Finding the Right Yoga Routine
Aching, swollen joints can keep you out of the gym and off the trails, but they don’t have to keep you from getting a good workout. The stretching, strengthening, and gentle movement of yoga can help increase your flexibility and range of motion without taxing your joints, which makes it a perfect choice for RA patients.
But the right sort of exercise is just as important as the amount of exercise you get, which means you should take a bit of time exploring all the variations that yoga has to offer before jumping into a yoga routine.
Why Yoga is a Good Idea for RA Management
You’ve probably heard that yoga can help you get in shape, but it goes further than that. In fact, the movements, breathing, and diversity of yoga routines can help your mind and body cope better with RA in several different ways:
Improves Flexibility and Range of Motion
There is no doubt that yoga opens up the joints, encourages flexibility, and gently improves range of motion – with time and patience. RA patients absolutely need to monitor and maintain their joint health, but slow progress is the safest progress. Yoga is based on low impact movements that are practiced at each individual’s pace and fitness level; the focus is on small gains rather than competition.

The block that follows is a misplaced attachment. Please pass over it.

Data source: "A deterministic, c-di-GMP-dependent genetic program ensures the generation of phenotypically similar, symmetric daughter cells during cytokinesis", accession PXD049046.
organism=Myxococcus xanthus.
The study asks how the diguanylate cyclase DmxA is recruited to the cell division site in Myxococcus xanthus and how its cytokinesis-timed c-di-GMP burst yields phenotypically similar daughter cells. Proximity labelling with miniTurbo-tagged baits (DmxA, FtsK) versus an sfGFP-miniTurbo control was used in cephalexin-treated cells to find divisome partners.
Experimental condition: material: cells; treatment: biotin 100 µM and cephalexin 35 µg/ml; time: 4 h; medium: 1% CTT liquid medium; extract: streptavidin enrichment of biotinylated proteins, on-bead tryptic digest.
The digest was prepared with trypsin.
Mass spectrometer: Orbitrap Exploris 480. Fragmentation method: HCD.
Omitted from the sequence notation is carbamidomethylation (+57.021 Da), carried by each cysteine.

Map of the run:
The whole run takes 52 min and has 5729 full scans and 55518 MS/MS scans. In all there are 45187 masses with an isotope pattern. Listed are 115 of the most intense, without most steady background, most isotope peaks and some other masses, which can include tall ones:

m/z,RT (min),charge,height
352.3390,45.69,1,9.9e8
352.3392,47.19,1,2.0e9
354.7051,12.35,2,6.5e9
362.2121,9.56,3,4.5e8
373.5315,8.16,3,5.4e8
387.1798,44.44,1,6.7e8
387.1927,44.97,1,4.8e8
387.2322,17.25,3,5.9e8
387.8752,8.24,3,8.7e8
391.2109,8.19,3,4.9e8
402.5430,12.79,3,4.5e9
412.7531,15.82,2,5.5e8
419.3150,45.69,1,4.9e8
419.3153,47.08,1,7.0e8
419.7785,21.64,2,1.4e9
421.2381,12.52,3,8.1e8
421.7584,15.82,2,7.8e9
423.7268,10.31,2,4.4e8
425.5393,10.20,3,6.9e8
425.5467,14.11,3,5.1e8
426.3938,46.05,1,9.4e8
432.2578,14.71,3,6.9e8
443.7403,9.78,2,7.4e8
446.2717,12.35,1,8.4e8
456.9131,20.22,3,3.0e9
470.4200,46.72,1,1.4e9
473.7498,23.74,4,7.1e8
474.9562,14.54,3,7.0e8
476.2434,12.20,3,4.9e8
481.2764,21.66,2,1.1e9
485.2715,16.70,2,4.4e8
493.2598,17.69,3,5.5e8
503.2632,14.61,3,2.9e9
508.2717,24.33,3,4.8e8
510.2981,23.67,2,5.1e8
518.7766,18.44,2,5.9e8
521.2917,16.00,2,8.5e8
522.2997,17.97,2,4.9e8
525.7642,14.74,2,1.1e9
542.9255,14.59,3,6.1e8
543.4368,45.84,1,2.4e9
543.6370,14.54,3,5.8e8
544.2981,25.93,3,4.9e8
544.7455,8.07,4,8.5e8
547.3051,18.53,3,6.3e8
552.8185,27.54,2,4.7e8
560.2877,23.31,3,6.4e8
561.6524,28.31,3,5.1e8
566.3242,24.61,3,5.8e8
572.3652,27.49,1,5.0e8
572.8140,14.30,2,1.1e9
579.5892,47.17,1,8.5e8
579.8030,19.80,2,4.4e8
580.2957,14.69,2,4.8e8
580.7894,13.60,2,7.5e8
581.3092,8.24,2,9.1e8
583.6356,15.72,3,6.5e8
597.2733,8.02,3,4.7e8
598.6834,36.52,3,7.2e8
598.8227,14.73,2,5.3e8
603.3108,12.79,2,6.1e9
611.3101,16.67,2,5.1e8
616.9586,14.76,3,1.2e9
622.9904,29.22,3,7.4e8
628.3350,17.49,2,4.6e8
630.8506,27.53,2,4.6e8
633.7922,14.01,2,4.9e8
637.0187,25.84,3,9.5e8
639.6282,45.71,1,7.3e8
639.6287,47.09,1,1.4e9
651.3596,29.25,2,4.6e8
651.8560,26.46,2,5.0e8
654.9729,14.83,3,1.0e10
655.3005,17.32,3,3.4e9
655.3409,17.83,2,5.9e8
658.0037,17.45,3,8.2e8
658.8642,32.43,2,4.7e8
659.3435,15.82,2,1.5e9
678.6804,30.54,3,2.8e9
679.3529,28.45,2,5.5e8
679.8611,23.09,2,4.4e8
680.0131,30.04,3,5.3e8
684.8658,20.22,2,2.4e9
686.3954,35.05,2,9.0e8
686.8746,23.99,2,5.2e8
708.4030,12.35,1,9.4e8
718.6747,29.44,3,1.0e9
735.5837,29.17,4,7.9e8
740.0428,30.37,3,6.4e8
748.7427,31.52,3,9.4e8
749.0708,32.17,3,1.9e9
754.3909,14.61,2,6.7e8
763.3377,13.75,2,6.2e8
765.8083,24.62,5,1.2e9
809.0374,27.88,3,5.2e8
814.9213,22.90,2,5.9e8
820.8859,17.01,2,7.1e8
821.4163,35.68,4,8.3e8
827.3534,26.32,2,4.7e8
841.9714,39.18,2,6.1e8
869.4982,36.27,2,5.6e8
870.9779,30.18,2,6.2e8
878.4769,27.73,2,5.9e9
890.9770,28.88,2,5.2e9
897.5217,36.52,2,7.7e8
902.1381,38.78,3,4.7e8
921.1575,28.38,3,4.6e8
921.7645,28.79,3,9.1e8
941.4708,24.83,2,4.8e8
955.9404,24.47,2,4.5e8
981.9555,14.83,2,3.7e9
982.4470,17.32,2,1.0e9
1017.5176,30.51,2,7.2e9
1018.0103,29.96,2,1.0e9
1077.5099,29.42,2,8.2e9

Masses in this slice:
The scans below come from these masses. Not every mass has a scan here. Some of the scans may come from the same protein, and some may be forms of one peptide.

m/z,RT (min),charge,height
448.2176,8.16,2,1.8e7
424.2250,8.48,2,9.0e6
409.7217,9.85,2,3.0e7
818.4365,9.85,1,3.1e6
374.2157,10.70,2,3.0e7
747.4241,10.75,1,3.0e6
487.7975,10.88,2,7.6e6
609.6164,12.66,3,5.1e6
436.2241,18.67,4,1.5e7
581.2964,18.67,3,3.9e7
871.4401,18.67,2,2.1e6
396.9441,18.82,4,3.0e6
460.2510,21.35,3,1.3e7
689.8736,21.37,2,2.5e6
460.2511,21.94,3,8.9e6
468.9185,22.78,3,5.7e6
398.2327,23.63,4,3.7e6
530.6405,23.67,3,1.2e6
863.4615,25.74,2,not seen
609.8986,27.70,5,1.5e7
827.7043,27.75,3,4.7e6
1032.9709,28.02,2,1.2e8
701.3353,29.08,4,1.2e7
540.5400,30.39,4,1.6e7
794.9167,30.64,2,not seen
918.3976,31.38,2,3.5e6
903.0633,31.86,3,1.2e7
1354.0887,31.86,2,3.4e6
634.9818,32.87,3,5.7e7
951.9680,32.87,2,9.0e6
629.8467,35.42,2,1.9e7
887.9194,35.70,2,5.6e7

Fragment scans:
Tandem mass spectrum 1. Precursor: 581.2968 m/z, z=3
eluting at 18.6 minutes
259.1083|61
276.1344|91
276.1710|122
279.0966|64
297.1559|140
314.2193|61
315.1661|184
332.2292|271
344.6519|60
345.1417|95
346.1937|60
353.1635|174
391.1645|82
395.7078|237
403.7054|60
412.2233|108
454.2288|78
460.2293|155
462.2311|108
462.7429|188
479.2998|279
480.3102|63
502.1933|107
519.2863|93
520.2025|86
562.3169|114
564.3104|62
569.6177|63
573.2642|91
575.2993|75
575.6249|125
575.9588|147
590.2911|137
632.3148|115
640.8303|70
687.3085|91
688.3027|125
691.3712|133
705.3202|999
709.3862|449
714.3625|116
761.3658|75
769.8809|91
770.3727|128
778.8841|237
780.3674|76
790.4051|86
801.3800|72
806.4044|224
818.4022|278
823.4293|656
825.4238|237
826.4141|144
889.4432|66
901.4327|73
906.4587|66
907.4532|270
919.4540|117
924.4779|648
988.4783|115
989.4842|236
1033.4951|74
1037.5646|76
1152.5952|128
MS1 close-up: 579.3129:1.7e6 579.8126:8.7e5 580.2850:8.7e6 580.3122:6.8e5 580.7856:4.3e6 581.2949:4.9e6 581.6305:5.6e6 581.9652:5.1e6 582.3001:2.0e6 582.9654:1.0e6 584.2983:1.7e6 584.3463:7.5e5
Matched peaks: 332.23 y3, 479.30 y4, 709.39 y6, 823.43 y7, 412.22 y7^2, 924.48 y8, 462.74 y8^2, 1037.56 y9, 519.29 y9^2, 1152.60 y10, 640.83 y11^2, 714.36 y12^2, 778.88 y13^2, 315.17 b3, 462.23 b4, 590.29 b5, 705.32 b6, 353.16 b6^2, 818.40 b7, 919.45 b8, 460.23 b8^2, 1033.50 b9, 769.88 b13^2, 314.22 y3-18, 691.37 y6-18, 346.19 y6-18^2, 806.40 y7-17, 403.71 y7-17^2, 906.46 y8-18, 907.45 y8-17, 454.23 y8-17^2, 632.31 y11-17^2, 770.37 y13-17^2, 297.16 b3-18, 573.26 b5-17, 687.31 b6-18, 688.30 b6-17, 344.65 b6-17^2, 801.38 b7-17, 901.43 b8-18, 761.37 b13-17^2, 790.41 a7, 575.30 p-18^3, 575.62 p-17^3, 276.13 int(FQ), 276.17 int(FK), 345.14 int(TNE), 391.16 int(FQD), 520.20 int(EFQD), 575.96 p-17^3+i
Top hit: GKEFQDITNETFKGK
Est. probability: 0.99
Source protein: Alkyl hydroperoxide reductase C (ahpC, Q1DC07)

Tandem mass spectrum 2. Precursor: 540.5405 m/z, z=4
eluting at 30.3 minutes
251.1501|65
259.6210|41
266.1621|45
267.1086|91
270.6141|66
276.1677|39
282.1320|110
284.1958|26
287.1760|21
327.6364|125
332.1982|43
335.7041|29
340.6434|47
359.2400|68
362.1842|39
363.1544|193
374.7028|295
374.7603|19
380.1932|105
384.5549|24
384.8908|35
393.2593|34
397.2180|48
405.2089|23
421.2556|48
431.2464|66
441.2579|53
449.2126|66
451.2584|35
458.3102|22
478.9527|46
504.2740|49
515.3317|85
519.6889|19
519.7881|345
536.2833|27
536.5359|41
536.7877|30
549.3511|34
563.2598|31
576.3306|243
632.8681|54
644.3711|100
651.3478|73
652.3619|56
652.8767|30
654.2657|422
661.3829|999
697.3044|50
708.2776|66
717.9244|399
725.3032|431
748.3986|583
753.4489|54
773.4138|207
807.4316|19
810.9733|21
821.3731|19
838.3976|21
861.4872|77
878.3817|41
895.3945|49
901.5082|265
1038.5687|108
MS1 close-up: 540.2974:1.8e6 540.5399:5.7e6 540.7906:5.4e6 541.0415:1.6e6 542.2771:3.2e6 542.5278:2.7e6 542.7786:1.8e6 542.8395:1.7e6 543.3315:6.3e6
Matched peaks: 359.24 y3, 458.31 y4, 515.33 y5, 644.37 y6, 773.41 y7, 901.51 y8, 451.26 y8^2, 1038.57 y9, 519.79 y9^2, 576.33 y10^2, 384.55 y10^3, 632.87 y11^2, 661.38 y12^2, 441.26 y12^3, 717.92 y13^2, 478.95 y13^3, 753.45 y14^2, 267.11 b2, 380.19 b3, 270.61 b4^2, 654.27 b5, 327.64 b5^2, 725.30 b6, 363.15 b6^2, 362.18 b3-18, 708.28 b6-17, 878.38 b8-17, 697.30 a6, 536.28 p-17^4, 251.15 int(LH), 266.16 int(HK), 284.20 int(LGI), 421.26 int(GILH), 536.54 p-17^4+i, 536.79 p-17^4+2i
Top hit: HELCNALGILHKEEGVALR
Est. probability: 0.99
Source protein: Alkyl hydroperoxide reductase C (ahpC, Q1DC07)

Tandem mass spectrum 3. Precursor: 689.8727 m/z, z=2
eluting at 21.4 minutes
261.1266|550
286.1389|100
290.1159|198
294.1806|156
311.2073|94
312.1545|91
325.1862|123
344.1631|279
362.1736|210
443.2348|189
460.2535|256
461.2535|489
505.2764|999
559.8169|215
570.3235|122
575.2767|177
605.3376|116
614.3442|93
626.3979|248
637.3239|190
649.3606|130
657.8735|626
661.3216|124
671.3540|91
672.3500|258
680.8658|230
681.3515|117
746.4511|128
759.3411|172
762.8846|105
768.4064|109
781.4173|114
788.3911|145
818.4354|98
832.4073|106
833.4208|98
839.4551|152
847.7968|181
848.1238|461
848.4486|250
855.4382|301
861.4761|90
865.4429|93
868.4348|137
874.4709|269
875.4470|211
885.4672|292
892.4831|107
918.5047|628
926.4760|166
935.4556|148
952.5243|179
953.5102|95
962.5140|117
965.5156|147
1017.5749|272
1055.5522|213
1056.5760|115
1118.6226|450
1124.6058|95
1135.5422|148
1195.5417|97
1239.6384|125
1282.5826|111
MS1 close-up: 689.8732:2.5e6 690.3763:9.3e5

Another wonderful aspect of yoga is the flexibility of the routine itself. If your ankles or hips are bothering you, you can adjust or eliminate certain weight-bearing poses to avoid discomfort. If your wrists are sore, your routine can focus on standing postures, and ignore poses like downward dog that may strain your arms and hands.
Boosts Mood and Reduces Anxiety
Yoga has long been praised for its ability to reduce stress, calm anxiety, and improve mood. Each practice promotes respect for your body’s abilities and limitations, feeding your confidence and building better self-esteem. Since RA can attack you emotionally as well as physically, the psychological benefits of yoga can make a big impact on your quality of life.
The breathing techniques and careful postures of yoga keep you in the moment, and that can have a profound effect on your ability to calm yourself. Like biofeedback or cognitive behavioural therapy, yoga not only connects the mind and body, but teaches you how to mentally alter your physical state – namely, muscle tension and stress response.